The Third Way of the Thymos part 2
One of the most common criticisms of isothymia and the spread of liberal democracy is that it is homogenizing culture and stifling creativity. When the notion of all men being created equal proceeds to its natural conclusion not only are we all treated as equal but we will also all start to look the same, sound the same and act the same. When the lines between cultures get blurred there is no motivation to be unique and creativity ceases.
Liberal Democracy owes much of its existence to isothymotic passions but as Francis Fukuyama noted in, The End of History and the Last Man “If tomorrow’s isothymotic passions try to outlaw differences between the ugly and the beautiful, or pretend the person with no legs is not just the spiritual but the physical equal of someone whole in body, then the argument will in the fullness of time become self refuting, just as communism was.”
It is my assertion that Liberal Democracy has already gone too far. Our society is fraught with resentment toward those who work hard and achieve something great. We say to doctors who have spent a decade in school and borrowed heavily to finance their education that they or the entrepreneur who risked everything on an idea do not deserve to earn more than anyone else. It takes a healthy dose of megalothymia to be willing to stay in school for years after your classmates have gone to work or to forgo a comfortable life while you plough every dollar you earn back into an idea with no immediate payback.
On the other hand globalization has given corporations the ability to look at the whole world as one giant market and fostered a Winner-Take-All attitude that is further increasing the gaps between rich and poor.
The human tendency to make sure our own needs are covered before looking at our neighbour’s needs is far from isothymia. At best it is self preservation which stems from the idea that I am more important that you. The Third Way of the Thymos recognizes the human desire to be greater and encourages it because it also recognizes that a rising tide floats all boats. But what about the other great criticism of globalization and liberal democracy; as the economy expands what then happens to those people who have no boat?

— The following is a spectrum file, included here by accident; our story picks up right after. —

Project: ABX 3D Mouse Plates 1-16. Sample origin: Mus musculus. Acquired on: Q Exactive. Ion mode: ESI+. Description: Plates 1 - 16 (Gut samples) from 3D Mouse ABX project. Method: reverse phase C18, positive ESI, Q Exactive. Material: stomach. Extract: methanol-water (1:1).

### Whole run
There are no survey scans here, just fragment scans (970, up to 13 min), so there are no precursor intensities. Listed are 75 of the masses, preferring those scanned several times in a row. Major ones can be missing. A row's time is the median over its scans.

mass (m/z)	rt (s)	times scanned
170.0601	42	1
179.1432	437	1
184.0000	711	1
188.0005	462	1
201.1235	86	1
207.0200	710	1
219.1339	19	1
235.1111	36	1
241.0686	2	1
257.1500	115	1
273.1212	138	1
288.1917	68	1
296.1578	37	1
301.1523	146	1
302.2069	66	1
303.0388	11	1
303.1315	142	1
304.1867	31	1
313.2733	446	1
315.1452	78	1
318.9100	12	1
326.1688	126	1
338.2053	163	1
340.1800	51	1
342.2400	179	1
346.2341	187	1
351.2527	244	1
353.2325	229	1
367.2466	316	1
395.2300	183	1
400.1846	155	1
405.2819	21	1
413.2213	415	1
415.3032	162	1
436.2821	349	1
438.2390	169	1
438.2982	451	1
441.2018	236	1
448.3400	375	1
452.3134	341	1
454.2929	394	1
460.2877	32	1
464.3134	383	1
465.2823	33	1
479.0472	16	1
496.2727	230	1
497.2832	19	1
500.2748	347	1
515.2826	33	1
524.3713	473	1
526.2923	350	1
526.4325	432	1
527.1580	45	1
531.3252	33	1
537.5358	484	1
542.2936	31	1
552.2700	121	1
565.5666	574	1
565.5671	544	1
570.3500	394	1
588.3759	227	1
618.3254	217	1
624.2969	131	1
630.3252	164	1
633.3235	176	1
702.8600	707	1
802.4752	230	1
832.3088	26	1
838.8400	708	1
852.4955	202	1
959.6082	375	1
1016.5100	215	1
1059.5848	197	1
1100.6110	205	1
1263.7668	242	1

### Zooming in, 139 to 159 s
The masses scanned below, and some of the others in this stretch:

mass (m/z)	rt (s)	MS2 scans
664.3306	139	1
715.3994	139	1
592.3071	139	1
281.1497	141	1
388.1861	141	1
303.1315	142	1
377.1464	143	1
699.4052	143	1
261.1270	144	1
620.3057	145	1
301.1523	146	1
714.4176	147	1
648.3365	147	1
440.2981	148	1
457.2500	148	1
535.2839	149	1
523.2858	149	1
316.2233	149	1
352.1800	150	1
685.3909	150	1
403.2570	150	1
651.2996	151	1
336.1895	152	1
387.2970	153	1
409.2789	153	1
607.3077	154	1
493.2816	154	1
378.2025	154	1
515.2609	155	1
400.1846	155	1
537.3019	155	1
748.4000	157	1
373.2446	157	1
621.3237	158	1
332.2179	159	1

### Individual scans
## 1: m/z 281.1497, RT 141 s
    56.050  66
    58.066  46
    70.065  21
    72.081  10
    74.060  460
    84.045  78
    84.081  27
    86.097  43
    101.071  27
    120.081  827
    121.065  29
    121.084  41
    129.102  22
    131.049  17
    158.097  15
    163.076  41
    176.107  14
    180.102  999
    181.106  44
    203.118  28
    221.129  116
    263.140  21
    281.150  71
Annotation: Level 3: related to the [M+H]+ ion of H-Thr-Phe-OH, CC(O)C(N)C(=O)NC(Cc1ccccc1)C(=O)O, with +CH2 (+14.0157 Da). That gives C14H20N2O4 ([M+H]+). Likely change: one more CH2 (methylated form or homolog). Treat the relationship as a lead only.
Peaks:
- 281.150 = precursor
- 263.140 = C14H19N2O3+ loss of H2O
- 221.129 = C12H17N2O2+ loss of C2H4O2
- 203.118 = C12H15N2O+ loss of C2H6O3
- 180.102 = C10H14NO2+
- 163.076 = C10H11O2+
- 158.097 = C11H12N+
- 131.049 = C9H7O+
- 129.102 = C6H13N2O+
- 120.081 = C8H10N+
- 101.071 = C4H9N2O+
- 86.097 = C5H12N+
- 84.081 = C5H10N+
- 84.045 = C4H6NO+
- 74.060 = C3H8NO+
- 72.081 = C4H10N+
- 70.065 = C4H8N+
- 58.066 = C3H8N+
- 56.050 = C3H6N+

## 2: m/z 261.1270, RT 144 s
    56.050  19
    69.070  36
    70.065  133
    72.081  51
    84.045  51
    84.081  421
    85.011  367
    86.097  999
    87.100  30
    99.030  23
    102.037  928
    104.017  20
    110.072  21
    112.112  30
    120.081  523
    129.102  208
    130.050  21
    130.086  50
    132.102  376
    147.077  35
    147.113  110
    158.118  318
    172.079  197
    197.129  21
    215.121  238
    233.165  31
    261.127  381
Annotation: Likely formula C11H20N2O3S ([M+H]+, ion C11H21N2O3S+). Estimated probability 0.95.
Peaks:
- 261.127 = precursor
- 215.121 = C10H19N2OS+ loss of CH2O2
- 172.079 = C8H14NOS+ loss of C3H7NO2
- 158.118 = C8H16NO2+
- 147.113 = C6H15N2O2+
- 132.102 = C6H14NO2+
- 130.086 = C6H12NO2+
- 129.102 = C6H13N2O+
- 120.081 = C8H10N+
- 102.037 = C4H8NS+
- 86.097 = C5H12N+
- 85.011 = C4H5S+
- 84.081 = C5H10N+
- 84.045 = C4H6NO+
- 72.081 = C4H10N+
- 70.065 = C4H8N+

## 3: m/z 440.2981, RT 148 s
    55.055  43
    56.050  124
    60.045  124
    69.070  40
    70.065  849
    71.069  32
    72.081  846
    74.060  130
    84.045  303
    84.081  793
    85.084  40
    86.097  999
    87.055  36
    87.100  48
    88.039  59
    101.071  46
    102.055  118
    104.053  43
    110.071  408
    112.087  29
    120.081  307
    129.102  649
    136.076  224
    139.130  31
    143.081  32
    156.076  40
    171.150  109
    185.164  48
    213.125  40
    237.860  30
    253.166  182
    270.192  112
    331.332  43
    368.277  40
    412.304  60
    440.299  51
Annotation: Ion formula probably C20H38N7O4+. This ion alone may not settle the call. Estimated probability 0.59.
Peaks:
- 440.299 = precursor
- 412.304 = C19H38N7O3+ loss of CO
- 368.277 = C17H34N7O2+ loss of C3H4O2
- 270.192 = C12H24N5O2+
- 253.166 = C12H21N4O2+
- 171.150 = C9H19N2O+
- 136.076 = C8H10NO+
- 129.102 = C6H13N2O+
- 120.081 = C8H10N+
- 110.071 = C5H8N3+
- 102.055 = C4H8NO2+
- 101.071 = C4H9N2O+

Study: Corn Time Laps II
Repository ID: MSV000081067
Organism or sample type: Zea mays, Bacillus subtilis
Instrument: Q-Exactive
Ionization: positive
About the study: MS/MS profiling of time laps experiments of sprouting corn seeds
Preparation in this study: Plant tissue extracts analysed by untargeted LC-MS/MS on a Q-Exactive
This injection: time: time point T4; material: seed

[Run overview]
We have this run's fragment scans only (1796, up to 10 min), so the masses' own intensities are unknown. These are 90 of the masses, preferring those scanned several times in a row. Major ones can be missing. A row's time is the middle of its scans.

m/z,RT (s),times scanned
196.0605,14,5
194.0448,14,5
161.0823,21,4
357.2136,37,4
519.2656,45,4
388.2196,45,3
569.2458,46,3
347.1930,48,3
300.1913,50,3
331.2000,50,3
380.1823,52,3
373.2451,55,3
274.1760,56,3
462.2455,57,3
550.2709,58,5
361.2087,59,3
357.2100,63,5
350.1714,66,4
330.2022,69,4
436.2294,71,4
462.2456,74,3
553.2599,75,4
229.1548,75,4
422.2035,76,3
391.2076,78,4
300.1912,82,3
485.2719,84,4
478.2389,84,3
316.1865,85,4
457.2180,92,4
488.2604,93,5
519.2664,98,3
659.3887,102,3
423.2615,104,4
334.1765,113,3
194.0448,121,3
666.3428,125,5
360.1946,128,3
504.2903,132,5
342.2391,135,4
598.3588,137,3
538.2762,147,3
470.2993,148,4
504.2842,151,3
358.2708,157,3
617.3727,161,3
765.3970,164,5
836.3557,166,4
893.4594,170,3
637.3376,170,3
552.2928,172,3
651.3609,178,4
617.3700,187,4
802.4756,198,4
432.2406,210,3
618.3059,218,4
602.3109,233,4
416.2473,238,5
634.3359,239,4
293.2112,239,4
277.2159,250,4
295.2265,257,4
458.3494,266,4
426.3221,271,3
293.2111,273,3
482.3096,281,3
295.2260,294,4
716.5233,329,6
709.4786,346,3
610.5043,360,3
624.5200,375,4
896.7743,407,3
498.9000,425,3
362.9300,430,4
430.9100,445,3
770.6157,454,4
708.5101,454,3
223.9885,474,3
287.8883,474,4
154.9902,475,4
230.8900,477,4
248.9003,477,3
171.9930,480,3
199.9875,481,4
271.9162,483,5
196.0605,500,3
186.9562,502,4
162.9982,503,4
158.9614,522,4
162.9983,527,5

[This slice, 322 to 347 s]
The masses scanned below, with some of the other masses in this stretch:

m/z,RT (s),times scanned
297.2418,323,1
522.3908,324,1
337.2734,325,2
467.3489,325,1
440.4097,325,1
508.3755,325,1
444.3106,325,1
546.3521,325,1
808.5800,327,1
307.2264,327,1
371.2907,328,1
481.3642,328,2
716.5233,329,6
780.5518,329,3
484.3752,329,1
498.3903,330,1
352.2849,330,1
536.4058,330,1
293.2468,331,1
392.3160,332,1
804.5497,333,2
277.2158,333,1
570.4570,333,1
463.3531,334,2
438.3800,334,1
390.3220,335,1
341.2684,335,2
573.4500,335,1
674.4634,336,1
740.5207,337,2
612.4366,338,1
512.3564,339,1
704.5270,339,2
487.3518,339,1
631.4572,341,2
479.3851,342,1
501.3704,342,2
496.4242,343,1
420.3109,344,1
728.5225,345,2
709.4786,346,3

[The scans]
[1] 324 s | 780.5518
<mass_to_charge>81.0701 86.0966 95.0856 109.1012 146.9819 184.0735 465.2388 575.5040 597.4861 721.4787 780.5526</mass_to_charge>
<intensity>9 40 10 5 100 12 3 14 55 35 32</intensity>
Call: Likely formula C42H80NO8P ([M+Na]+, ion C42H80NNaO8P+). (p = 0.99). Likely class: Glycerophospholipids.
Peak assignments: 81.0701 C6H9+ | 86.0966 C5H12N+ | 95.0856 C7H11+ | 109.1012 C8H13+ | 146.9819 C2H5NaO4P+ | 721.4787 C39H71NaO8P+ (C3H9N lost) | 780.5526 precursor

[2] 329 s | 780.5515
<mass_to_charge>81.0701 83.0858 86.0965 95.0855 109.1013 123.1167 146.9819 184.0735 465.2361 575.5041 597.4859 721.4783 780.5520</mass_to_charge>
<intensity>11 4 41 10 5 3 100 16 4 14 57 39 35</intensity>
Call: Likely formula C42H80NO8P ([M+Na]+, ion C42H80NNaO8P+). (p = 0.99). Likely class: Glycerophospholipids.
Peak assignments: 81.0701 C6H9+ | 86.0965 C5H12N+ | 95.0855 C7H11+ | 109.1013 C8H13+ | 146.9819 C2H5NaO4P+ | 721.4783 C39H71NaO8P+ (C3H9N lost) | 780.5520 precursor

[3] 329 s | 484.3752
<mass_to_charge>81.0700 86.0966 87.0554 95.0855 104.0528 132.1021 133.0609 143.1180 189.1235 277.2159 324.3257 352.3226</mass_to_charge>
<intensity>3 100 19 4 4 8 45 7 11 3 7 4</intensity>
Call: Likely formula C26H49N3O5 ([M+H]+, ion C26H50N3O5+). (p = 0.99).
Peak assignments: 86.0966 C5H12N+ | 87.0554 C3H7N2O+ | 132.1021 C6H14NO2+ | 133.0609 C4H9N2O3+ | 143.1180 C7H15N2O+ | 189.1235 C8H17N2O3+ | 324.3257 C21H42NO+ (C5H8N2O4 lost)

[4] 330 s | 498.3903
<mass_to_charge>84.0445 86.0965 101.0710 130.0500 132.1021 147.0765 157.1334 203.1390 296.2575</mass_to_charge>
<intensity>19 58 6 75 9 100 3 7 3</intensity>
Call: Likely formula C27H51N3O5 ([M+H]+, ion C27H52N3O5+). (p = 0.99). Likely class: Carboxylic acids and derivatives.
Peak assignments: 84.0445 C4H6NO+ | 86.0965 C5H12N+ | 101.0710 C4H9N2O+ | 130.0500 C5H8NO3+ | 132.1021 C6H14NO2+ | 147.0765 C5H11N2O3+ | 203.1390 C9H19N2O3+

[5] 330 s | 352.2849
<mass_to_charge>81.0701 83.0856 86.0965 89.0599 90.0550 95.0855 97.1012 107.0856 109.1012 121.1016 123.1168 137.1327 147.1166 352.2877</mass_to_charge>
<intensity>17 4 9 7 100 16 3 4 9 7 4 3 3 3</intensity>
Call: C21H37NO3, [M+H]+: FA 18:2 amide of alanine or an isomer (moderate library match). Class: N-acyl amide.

A democratic system is by definition equal but individuals are by nature self promoters. To put it another way, we need a system that encourages individual megalothymia while maintaining a corporate isothymia. After all, it is the ambitious individual who contributes the most to rising economic standards and in turn makes possible, through employment and taxation, the creation of a social safety net. Benjamin Freidman made this clear in his book “The Moral Consequences of Economic Growth” by examining how expanding economies encourage the liberalizing of politics and stagnant or recessionary economies result in the closure of social programs and ultimately the oppression of weaker individuals. In the United States, the civil rights movement of the 1960s would not have been possible had it not coincided with a long period of sustained economic growth.
So where does that leave us? How then do we balance our individual drive to be greater with our group desires for equality? Not just on a local or national scale but also how does this influence foreign policy? How do we respond to corporations that exploit foreign workers? How indeed do we define exploitation when what we in North America would consider slave labour is seen as a good wage in other locations? These are all questions that continue to haunt me and will no doubt result in further postings.